Just FYI, the fact that the script is there means it is one of the early models. They stopped putting the mark on the bottom of the receiver sometime in 1948.
That's about the only way to date them, as they did not have serial numbers or date stamps. So we know ours are pre-1948.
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Old June 23, 2014, 04:38 PM   #36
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I have a pair of 1911s that were left to me by my friend and shooting buddy. They were customized by Armand Swensen in the 1960's. These were left to him by his father, who got them when he was a Ventura County Sheriff. I am honored that he left them for me, but I'll trade them back for my friend any day. Miss ya' Scott!

Never plan on giving these up.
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Old June 24, 2014, 07:45 AM   #37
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One of my "most favored" revolves is the S&W M28-2 I have that is chambered for the 45 ACP cartridge. 4" barrel and it is a dream to carry and shoot.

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Old June 24, 2014, 09:44 AM   #38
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That would be Lucille,,,

That would be Lucille,,,
My Mom's Colt Frontier Scout.



My cousin bought this gun new in 1963,,,
My father won it from him in a poker game in 64,,,
He gave it to my mother thinking she would like owning it.

I would bet that my Mom didn't put 50 rounds through it in the next 20 years,,,
But me and my two younger brothers shot the heck out of it.

Do your chores without me having to tell you,,,
Then you can shoot Lucille after dinner.


The gun lived on top of the refrigerator along with a brick of .22 LR,,,
For the first 6 or 7 years we went through a brick a month,,,
We lived in the boonies and shot off our back porch.

Mom finally relented and sold it to me in 83,,,
Then the gun was stolen in a break-in of my house,,,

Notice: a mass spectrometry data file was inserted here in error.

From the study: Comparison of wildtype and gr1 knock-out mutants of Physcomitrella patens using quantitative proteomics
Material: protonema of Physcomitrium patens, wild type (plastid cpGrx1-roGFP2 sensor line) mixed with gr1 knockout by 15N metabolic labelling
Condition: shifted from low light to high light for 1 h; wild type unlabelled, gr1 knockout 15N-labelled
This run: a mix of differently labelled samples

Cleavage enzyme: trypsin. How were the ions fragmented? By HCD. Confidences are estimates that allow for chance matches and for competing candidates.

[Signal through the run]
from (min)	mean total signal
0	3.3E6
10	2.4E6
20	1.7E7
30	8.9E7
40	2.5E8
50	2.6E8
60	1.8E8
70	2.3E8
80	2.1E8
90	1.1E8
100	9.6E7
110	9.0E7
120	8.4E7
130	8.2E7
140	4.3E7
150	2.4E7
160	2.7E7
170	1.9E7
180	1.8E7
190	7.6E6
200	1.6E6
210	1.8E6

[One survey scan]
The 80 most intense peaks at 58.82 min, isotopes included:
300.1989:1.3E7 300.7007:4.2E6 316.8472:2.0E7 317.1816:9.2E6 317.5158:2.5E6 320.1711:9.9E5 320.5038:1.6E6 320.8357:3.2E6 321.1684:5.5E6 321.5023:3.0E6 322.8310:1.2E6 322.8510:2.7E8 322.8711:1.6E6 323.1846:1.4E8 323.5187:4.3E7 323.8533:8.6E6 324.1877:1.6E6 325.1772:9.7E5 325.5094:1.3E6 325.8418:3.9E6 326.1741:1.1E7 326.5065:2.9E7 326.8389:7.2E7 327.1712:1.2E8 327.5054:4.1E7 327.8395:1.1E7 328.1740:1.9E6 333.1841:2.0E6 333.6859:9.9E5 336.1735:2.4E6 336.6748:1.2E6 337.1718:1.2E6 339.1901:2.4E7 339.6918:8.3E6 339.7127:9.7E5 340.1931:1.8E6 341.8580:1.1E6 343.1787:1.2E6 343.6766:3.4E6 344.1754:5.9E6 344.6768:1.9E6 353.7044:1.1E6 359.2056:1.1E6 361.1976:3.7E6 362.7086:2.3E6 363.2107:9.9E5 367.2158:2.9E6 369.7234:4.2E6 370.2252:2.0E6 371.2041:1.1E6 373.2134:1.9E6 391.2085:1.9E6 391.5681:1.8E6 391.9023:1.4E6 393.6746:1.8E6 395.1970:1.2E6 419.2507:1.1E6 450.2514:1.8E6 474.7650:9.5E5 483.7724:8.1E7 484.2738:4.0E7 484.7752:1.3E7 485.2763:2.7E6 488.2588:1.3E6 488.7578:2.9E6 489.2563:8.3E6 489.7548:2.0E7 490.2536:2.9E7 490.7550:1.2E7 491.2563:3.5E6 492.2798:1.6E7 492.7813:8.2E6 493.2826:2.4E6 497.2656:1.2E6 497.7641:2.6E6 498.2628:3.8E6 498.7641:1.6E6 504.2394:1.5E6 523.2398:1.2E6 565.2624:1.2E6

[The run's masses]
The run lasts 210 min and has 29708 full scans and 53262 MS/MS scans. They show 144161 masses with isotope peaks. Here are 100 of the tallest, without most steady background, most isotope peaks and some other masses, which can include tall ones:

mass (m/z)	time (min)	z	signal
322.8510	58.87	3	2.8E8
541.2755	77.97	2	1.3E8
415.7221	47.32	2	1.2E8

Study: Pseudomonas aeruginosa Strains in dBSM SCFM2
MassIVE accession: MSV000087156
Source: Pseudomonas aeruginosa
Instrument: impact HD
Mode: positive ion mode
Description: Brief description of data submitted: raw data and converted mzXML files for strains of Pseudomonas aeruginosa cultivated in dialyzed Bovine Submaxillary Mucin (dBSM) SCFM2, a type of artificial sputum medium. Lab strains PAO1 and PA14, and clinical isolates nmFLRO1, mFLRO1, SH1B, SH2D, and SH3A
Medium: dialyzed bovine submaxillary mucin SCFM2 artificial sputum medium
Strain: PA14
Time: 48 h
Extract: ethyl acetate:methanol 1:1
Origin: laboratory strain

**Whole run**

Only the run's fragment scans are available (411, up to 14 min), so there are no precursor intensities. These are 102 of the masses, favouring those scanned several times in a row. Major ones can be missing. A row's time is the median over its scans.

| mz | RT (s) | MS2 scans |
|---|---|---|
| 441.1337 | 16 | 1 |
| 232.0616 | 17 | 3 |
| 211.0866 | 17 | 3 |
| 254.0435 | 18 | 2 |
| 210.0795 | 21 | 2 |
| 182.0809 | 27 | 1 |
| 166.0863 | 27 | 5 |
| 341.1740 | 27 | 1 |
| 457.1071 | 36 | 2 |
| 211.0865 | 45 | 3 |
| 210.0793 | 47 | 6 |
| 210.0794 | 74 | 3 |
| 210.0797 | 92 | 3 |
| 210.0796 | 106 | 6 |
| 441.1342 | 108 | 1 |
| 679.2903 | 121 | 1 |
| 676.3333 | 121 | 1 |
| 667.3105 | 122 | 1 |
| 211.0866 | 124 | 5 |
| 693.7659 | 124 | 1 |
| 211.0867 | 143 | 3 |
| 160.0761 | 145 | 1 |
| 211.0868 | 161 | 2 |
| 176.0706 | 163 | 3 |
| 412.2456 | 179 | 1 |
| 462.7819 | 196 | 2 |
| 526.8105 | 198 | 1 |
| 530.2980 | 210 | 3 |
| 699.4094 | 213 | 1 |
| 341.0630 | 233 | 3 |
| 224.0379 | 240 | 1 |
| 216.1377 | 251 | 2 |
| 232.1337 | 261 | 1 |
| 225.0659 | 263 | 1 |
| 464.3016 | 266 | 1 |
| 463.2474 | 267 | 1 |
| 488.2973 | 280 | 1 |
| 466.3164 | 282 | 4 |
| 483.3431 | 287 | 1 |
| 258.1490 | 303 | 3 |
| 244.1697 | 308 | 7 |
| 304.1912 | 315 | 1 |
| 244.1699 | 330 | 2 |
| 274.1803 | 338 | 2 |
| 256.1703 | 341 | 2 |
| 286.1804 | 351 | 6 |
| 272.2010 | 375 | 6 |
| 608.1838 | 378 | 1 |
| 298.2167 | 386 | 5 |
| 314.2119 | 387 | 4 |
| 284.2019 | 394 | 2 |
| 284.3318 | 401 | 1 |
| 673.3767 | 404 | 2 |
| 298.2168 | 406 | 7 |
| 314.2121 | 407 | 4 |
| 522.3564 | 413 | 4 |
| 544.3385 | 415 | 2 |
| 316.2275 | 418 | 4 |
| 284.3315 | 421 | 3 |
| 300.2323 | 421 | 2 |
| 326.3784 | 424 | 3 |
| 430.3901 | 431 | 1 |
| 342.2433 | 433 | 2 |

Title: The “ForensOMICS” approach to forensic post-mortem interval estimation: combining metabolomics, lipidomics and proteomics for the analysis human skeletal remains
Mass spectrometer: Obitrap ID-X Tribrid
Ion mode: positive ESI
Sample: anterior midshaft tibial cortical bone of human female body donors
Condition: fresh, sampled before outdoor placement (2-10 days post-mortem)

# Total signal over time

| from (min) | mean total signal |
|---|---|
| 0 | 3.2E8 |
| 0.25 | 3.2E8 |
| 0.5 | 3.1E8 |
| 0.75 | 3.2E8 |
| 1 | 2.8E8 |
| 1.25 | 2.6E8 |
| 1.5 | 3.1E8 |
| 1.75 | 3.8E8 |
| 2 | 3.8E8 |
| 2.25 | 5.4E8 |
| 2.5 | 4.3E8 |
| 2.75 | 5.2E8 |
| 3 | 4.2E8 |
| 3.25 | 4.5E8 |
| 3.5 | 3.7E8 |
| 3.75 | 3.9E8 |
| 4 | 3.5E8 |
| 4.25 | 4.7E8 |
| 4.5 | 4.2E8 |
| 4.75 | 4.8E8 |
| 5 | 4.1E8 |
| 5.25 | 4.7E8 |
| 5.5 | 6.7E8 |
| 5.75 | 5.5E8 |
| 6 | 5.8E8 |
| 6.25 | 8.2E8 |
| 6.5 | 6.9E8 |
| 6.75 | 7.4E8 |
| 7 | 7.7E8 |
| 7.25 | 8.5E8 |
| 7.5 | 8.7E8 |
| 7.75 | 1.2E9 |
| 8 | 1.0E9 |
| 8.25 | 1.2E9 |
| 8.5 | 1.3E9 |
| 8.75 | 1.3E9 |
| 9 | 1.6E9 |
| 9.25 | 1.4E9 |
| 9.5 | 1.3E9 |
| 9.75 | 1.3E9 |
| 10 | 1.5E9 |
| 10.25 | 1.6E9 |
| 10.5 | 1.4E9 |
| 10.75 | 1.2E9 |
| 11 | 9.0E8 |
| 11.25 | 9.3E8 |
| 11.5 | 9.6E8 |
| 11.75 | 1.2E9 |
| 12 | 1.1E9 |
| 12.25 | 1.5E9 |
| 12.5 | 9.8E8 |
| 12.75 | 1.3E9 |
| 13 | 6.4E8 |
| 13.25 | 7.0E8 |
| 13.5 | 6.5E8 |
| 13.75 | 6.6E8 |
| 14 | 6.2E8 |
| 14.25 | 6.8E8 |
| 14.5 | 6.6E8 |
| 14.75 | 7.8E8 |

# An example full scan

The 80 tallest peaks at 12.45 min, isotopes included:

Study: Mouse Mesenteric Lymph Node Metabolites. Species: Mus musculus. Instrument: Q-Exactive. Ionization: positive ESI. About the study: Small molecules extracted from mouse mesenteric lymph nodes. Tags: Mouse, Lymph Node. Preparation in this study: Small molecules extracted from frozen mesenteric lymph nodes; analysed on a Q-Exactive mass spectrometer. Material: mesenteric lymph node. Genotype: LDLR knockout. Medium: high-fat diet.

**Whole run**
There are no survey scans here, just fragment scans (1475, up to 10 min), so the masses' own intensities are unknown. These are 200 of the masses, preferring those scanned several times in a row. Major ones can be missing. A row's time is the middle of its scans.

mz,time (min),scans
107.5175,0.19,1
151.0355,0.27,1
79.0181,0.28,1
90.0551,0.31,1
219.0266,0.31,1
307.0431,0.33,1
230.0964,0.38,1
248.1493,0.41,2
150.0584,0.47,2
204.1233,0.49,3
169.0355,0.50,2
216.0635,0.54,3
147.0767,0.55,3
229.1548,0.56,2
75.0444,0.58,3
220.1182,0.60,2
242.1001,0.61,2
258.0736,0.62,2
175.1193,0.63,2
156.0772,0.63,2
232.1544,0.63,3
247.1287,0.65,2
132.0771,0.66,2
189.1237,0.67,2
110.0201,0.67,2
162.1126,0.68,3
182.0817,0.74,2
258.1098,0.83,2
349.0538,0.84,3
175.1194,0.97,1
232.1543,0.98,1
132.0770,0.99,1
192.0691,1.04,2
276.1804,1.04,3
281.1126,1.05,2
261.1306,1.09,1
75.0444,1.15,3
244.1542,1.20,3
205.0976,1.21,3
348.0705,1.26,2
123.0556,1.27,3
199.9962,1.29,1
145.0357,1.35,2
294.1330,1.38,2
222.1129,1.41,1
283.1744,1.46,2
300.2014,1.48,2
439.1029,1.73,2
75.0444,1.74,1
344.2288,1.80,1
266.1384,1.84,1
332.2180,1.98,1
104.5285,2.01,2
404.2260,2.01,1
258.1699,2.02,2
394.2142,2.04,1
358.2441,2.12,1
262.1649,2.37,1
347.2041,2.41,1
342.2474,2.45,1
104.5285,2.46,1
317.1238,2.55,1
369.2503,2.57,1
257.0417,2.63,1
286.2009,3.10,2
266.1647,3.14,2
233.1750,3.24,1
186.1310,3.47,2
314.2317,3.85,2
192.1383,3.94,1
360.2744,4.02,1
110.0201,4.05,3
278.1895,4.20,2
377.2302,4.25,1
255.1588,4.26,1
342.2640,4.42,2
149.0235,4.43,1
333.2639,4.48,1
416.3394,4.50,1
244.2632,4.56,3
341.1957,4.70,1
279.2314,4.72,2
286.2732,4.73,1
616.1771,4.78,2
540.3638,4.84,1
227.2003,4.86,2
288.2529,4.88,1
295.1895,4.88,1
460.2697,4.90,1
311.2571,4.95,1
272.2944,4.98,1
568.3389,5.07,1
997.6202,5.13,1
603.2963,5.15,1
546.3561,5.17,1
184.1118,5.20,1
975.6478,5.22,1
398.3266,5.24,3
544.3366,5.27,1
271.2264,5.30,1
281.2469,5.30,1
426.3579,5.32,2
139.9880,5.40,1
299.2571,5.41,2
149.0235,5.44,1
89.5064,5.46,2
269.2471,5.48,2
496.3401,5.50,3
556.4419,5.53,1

Many years later and after a lot of family drama I got it back,,,
Turns out my Mom had second thoughts and the burglar was my youngest brother.

Anyways, it's back in my possession again,,,
It's been in the family now for 50 years,,,
It will still put 6 rounds in a 1" circle,,,
Not that my old eyes can do that,,,
But the gun has that accuracy.

When (if) I ever get so old and decrepit that I can't shoot anymore,,,
I'll start giving my guns away to some deserving friends,,,
But my Model 15, model 18, and Lucille,,,
Well, they will be the last to go.

Aarond

.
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Old June 24, 2014, 10:43 AM   #39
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Great story and a great gun Aarond!
Another one that means everything to me is the Model 25-2 my late wife gave me on my birthday back in the late seventies.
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Old June 24, 2014, 10:51 AM   #40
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Mine would be the Colt Gold Cup 70 Series National Match, that I had to buy when my PD went from the S&W revolvers to the Colt .45 in 1971. I paid $156.00 for it including the holster 2 additional magazines, and a magazine pouch. Naturally I kept it after I retired.

My other would be my Dad's Remington Model 11 Premier, he bought in 1946, I had it completely reconditioned, as I know my Dad would have wanted it done that way. Talk about beautiful wood and engraving.

Also my Remington 700 BDL Custom Deluxe in .270 caliber, in which I shot numerous deer and a few elk with. And..............................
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Old June 24, 2014, 12:21 PM   #41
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mine is a Winchester model 94 in 30/30 my dad gave it to me on xmas day when I was 12 years old! it was brand new in the box when I got it and I have hunted with it all these years and still using it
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Old June 25, 2014, 02:21 AM   #42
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Pristine condition is great. The fewer scratches and less wear is more important to me since I prefer older guns that are in good condition. I don’t like internal locks or transfer bars so NIB doesn’t even enter the picture unless it’s been that way for 30+ years or so.

I don’t really have any that I have an emotional attachment to other than maybe my SSA Colt in 22 Mag that my parents bought me back in the 1950’s. Started out as a Buntline Special in the Wyatt Earp TV era, but ended up with a 5” barrel after the Buntline got a bulge in it.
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Old June 26, 2014, 04:20 AM   #43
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The guns that mean most to me are nothing really 'special' I guess. One I've only had a week! It's an HK P30S with a trigger job by Gray Guns. The regular P30 is among my favorite sidearms but the GG work knocks it out of the ballpark. The HK USP, any of 'em, are also special to me...just love the design. It was one of the early guns I bought in my first five or six years of being old enough to buy my own and in many ways has never been surpassed. The other really special one to me is my Browning Hi-Power. It was the very first handgun I bought when I turned 21 and I've had some work done to it by a very gifted gunsmith. I carried it for 20 years before branching out to other designs.